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Strawberries Top the List of Worst Fruits and Veggies for Pesticide Residues
Originally published on Healthy Child, Healthy World by Megan Boyle.
One of your kid’s favorite fruits is hiding a dirty secret.
Of all the fresh fruits and vegetables available for sale in the United States, sweet, sun-kissed strawberries are the most likely to be contaminated with pesticide residues, according to EWG’s 2016 Shopper’s Guide to Pesticides in Produce.
This year, for the first time strawberries top EWG’s Dirty Dozen list of produce with the highest amount of pesticide, even after you’ve washed them. Other dirty produce includes peaches, nectarines and apples – previously No. 1 for five years running. Click here to see the full list.
EWG analyzed data from the U.S. Department of Agriculture, whose tests found nearly 150 different pesticides on thousands of produce samples from 2014, the most recent year available. Nearly three in four fruit and vegetable samples contained residue from at least one pesticide.
But the results aren’t all bad. EWG’s Clean Fifteen list names the produce with the lowest amount of pesticide residues. Avocados lead the pack, with less than one percent showing any traces. Sweet corn, pineapples, cabbage, frozen sweet peas and onions rank among the clean fruits and veggies as well. Click here to see the full list.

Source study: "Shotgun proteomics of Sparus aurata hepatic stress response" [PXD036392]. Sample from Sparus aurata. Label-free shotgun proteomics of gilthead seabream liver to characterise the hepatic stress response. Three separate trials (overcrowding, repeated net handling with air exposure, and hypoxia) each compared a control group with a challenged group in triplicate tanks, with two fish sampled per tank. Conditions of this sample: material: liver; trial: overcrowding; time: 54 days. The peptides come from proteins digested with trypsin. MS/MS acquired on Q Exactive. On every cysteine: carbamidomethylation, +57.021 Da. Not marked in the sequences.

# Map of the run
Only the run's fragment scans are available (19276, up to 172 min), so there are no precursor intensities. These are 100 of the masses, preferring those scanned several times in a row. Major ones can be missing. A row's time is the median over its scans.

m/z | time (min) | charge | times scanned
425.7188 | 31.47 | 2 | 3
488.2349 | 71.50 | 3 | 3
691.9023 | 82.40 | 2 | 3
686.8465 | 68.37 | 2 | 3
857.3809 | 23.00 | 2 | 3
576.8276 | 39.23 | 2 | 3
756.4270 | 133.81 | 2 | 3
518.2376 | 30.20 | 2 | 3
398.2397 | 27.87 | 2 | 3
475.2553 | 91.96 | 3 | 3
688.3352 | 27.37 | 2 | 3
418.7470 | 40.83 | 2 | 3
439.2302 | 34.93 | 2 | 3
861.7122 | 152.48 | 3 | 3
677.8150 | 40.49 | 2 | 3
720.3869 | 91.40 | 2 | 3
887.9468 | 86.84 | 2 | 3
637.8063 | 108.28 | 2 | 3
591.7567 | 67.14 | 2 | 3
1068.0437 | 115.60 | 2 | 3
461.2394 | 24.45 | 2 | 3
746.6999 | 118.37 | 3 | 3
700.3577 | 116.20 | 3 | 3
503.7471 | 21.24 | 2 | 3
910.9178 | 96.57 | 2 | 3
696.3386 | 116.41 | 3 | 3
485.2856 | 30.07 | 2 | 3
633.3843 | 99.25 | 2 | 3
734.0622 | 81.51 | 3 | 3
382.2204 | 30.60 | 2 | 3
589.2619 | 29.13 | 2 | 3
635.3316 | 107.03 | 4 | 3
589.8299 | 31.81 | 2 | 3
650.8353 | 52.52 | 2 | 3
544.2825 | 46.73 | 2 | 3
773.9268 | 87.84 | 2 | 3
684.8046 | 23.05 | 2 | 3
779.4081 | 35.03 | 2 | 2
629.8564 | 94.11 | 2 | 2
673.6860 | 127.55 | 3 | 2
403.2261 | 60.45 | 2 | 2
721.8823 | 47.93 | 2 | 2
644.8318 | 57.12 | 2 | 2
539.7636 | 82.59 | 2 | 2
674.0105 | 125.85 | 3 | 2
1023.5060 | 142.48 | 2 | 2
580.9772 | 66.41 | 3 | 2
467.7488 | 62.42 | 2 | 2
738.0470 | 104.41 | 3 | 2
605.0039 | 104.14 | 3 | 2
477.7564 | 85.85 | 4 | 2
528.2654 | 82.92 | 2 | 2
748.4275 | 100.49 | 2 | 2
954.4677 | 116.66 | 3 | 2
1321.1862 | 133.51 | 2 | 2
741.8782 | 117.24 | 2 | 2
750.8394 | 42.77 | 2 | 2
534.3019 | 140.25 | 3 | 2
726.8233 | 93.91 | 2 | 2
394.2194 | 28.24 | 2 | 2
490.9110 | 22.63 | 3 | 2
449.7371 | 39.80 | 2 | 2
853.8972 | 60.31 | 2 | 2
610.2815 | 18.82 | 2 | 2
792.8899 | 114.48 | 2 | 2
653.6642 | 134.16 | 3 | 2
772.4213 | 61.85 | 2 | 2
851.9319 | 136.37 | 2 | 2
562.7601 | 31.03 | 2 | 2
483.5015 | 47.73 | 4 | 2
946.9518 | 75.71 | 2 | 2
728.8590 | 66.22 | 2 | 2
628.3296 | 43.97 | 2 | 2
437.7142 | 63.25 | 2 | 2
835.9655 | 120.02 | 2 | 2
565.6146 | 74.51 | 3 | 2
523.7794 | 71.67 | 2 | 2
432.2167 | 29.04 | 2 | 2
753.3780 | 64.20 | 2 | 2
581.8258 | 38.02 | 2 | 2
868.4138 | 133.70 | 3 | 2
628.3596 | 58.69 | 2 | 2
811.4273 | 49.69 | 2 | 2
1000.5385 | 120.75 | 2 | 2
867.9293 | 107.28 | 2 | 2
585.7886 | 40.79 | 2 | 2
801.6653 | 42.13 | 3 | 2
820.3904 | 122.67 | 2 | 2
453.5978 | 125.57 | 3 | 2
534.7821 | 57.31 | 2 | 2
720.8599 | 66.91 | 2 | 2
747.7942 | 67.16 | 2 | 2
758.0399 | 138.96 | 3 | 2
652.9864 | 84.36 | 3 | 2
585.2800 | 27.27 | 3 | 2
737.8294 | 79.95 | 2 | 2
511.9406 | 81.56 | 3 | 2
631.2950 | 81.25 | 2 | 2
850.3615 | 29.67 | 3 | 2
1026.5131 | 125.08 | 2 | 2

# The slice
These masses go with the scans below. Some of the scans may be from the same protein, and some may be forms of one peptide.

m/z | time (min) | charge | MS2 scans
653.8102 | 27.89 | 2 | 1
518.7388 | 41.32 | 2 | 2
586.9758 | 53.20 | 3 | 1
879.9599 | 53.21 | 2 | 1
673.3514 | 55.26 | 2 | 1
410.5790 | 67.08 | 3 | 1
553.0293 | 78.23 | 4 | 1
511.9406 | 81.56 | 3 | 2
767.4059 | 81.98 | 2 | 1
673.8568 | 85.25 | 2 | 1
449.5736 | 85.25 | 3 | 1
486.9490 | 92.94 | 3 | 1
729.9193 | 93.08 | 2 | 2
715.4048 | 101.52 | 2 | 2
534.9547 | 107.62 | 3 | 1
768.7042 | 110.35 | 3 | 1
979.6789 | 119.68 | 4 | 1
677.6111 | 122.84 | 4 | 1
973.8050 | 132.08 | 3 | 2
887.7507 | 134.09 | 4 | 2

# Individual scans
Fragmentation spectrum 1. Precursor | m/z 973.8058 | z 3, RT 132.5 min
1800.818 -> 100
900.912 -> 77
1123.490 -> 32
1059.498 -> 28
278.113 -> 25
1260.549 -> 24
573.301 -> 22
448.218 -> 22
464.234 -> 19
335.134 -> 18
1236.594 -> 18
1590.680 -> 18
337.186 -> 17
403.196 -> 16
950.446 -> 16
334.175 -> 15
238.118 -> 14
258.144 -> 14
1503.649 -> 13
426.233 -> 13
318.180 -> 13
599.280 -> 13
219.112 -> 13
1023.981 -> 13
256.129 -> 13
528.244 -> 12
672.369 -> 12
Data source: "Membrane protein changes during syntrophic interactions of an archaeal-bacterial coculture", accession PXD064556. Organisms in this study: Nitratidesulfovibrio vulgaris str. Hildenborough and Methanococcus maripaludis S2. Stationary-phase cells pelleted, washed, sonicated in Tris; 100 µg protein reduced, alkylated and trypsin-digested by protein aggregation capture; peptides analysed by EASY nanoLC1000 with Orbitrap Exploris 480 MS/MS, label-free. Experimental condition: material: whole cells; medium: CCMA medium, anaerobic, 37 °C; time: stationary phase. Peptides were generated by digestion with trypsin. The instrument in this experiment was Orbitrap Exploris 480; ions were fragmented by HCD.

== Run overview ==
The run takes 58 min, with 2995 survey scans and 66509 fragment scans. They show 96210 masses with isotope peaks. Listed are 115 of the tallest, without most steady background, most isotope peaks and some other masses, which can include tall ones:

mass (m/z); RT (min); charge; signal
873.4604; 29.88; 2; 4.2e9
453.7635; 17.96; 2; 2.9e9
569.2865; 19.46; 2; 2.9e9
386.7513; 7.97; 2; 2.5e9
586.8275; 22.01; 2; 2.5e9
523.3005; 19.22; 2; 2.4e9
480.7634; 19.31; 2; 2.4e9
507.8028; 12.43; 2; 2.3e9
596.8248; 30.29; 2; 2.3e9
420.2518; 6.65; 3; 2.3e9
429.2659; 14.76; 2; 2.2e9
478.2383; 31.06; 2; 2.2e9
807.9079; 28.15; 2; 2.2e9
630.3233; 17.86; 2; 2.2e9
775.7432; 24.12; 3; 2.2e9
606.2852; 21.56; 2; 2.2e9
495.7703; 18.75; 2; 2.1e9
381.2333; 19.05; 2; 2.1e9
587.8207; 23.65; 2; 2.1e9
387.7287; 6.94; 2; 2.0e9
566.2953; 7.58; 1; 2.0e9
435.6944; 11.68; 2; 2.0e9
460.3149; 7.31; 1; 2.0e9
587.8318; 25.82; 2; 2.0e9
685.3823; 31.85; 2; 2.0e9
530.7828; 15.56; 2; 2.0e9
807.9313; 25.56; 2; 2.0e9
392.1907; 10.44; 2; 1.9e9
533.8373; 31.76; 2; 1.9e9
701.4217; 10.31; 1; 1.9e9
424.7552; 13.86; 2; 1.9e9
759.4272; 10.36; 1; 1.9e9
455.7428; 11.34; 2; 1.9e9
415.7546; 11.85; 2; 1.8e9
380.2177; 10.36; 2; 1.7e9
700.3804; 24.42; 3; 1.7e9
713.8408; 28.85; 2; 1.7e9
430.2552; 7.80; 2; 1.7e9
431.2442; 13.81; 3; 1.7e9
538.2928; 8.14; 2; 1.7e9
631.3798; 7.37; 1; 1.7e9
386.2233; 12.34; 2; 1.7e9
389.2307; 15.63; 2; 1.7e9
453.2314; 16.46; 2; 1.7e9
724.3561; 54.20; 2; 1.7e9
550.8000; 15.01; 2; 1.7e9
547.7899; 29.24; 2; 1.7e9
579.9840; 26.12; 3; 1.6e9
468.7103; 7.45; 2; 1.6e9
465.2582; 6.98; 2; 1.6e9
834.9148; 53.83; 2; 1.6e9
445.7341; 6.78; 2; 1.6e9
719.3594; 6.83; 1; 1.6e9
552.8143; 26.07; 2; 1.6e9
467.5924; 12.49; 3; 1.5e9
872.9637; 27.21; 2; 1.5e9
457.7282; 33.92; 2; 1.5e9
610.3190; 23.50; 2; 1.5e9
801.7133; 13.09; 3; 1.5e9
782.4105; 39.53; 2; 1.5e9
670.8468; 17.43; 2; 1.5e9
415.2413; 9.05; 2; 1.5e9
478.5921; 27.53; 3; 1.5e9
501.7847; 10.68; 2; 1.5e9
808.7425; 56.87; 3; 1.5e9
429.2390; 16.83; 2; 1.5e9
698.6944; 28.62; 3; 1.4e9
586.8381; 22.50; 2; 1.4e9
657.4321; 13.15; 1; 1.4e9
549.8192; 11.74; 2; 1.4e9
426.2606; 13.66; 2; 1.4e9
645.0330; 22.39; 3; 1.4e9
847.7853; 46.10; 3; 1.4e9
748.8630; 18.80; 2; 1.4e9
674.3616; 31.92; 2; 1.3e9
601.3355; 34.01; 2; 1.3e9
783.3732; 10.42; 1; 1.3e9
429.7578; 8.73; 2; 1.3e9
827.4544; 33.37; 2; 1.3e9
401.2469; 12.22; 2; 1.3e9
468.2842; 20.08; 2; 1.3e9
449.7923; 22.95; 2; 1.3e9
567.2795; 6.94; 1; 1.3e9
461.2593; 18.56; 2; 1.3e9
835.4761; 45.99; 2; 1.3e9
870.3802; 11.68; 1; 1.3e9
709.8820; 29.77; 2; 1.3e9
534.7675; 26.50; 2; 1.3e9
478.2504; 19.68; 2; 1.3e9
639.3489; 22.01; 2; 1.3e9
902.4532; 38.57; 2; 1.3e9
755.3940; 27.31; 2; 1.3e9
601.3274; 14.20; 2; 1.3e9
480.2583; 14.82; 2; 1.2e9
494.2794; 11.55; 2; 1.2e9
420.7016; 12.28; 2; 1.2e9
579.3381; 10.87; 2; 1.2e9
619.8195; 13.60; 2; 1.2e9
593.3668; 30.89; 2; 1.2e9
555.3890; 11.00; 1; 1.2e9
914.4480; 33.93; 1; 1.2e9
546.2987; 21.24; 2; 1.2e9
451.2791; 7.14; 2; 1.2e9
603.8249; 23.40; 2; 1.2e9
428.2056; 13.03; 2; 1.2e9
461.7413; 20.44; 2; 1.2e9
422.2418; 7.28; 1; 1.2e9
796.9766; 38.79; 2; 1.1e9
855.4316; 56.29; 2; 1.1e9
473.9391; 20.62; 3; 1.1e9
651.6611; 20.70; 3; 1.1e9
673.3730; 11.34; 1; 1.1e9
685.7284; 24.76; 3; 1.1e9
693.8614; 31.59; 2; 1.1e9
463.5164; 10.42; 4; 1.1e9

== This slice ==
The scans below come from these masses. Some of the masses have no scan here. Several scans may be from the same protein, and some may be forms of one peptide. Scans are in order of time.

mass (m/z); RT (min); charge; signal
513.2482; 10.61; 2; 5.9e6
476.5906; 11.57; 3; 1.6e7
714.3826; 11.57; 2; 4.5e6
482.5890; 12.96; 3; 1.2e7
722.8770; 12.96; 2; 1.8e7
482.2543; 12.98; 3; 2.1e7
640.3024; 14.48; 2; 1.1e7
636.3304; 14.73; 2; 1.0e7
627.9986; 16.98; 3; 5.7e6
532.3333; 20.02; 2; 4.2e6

EWG’s 2016 Shopper’s Guide to Pesticides in Produce aims to help parents make healthy shopping choices. Here are our top tips for putting this information into action:
- Eat plenty of fruits and veggies, regardless of where they fall on these lists. The nutritional payoff is worth it.
- To limit pesticide exposure, buy organic produce whenever you can. But if your options or budget are limited, focus on choosing organic versions of the Dirty Dozen to get the biggest benefit for your family.
- Always wash fruits and veggies before eating, whether they’re “clean” or “dirty,” organic or conventional. Rubbing produce under running water removes not only pesticide residue, but also dirt and germs from handling.
To learn more, visit EWG’s 2016 Shopper’s Guide to Pesticides in Produce.